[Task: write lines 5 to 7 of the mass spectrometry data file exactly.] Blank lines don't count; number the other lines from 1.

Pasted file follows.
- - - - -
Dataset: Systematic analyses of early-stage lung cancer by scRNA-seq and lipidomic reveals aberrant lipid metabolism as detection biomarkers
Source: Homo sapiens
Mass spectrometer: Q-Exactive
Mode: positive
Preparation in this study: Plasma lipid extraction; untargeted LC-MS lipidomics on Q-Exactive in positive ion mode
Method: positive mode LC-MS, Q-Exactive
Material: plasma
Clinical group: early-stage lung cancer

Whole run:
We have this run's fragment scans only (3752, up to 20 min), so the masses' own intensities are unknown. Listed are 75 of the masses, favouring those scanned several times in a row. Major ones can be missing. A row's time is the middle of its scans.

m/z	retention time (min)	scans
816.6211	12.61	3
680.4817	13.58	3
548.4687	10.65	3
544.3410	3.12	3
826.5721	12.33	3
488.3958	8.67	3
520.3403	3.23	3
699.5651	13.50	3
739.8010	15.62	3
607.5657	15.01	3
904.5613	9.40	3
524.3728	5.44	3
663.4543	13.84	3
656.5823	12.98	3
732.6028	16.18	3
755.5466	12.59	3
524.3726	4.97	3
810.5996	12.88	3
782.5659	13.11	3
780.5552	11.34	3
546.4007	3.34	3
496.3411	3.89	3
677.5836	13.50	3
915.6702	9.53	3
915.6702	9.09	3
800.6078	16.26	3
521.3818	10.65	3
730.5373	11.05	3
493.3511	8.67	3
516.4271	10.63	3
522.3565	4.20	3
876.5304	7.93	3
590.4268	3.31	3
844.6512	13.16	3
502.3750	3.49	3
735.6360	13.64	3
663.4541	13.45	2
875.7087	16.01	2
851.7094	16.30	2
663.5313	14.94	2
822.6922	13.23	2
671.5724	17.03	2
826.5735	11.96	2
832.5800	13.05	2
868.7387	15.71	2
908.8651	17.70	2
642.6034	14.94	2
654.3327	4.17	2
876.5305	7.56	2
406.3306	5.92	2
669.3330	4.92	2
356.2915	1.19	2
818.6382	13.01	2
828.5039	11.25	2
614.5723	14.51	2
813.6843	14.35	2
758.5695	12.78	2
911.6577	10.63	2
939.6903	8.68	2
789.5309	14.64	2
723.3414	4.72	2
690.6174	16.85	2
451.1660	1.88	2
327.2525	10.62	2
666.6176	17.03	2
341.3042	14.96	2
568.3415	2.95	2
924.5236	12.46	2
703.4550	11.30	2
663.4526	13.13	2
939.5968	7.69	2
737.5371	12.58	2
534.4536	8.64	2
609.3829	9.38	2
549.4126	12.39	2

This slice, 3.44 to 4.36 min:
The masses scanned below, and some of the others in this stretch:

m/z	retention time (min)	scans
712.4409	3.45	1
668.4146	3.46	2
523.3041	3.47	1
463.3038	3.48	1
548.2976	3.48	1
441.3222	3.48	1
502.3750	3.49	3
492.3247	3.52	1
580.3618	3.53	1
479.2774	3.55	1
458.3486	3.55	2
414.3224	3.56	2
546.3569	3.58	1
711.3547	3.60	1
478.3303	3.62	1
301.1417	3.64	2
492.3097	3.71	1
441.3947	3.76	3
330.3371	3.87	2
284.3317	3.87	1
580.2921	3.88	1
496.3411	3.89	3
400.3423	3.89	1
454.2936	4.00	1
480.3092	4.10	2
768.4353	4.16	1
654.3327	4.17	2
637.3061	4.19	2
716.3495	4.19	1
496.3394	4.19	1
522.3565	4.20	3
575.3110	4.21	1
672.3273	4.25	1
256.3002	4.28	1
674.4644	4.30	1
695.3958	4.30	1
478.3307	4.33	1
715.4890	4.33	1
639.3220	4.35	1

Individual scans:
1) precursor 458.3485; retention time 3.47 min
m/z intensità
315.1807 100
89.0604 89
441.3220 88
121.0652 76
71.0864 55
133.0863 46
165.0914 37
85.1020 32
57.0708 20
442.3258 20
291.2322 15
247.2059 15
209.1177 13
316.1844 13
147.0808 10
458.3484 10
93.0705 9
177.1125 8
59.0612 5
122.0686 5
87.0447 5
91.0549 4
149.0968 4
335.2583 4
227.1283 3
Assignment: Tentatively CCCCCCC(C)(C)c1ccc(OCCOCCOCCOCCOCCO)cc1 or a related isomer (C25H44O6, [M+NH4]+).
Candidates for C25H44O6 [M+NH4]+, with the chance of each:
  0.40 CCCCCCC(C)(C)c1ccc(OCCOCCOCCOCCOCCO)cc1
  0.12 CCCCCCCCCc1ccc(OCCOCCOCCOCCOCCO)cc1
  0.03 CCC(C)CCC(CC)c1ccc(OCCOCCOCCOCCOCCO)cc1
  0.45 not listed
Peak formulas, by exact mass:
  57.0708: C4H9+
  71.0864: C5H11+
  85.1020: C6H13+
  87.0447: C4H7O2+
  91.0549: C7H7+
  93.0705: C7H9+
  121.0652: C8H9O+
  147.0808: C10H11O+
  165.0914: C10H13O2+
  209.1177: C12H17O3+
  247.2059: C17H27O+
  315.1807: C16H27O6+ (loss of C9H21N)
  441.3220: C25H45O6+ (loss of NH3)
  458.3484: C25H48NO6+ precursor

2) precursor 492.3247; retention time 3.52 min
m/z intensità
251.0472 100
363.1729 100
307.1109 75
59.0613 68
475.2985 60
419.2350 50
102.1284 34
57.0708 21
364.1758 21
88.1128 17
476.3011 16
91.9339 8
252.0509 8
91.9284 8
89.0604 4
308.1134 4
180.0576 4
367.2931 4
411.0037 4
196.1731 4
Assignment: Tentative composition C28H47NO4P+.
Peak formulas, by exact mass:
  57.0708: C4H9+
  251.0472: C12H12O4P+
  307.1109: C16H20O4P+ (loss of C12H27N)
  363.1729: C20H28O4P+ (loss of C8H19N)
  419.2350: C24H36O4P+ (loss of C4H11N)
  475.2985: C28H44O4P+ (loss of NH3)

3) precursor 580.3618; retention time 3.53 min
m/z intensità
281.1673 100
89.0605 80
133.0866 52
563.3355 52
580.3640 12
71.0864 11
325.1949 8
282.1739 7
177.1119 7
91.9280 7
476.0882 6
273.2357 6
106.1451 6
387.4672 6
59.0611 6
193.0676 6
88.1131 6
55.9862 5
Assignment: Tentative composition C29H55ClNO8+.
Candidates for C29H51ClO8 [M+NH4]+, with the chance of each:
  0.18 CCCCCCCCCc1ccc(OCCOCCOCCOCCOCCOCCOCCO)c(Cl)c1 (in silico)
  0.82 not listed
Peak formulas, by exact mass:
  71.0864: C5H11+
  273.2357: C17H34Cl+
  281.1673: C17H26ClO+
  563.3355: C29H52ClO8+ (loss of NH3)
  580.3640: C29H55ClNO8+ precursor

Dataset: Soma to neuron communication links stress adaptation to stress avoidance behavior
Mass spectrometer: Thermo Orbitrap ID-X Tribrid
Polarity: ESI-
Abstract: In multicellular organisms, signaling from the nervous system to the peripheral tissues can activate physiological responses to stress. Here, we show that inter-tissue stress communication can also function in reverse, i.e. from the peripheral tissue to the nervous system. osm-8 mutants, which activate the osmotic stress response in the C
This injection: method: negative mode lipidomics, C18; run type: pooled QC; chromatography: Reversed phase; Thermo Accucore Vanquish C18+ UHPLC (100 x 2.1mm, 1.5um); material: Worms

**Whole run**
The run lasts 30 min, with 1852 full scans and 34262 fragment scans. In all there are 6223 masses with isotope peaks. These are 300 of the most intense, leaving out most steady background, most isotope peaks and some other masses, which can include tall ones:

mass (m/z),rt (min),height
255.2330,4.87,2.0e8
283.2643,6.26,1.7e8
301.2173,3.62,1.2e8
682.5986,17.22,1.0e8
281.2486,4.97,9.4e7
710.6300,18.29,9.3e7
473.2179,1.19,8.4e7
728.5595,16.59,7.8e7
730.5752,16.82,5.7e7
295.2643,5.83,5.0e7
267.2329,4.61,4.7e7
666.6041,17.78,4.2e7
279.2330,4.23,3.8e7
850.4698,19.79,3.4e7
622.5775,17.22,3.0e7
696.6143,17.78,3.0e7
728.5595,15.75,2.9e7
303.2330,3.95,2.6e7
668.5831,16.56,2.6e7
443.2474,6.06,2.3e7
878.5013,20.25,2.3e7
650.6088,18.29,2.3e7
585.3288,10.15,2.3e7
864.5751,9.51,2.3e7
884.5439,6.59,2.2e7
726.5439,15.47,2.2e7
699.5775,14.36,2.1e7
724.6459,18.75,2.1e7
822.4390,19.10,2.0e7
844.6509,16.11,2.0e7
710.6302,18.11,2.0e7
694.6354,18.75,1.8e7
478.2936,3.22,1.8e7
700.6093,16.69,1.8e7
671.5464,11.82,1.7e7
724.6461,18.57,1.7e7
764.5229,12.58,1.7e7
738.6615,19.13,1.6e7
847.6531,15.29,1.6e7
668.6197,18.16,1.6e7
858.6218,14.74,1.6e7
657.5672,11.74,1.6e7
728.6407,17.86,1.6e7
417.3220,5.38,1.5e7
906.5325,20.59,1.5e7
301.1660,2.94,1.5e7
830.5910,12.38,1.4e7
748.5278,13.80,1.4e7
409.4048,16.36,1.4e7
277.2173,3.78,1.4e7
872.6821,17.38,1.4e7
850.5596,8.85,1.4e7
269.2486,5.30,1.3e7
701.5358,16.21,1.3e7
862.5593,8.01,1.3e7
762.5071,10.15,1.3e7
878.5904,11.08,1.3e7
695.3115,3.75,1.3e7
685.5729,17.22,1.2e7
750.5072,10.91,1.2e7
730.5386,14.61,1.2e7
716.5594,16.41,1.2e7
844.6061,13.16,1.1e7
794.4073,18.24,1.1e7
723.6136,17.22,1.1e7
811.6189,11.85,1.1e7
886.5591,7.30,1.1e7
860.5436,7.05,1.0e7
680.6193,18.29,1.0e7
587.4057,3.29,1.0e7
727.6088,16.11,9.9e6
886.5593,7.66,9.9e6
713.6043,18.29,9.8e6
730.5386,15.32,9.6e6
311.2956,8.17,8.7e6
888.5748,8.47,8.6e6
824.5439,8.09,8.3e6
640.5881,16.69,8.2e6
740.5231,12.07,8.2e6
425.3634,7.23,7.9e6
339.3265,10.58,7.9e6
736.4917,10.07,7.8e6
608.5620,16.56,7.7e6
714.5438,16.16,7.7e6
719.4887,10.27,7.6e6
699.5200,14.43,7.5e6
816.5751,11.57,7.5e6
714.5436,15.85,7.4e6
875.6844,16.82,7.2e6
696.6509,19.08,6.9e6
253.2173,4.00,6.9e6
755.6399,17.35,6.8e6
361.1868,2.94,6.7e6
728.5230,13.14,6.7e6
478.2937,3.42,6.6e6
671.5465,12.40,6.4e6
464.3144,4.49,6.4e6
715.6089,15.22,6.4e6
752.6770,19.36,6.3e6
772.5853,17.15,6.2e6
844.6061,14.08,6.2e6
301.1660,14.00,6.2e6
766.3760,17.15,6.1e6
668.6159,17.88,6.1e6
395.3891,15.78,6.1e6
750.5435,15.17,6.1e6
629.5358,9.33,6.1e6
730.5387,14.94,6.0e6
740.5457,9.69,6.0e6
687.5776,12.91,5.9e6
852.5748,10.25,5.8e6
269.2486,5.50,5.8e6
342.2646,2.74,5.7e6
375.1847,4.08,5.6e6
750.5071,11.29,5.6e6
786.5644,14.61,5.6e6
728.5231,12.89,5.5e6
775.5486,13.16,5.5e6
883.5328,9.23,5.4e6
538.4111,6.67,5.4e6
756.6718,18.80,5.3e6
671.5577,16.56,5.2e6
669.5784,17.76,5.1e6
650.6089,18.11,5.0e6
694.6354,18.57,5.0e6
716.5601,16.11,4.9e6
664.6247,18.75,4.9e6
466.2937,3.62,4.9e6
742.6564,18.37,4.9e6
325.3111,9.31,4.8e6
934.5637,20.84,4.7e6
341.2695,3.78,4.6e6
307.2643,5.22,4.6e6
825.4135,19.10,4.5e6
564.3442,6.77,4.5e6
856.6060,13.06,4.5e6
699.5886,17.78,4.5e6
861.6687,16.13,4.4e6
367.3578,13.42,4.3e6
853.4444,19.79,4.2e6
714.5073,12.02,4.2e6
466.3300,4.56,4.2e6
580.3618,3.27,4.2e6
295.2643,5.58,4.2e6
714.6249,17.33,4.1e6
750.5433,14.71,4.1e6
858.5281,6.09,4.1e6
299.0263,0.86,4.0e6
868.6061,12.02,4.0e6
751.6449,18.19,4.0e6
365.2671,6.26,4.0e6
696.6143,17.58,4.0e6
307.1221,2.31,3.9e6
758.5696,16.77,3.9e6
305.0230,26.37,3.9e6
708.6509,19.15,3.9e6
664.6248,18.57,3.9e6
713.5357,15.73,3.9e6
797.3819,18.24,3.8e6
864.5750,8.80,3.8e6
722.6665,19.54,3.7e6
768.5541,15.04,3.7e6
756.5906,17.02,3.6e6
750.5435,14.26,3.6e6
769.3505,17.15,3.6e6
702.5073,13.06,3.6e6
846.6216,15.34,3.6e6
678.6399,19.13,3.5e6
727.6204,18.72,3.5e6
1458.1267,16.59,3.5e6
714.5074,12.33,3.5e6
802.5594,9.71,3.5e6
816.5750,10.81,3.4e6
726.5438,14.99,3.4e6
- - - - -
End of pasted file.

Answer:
Preparation in this study: Plasma lipid extraction; untargeted LC-MS lipidomics on Q-Exactive in positive ion mode
Method: positive mode LC-MS, Q-Exactive
Material: plasma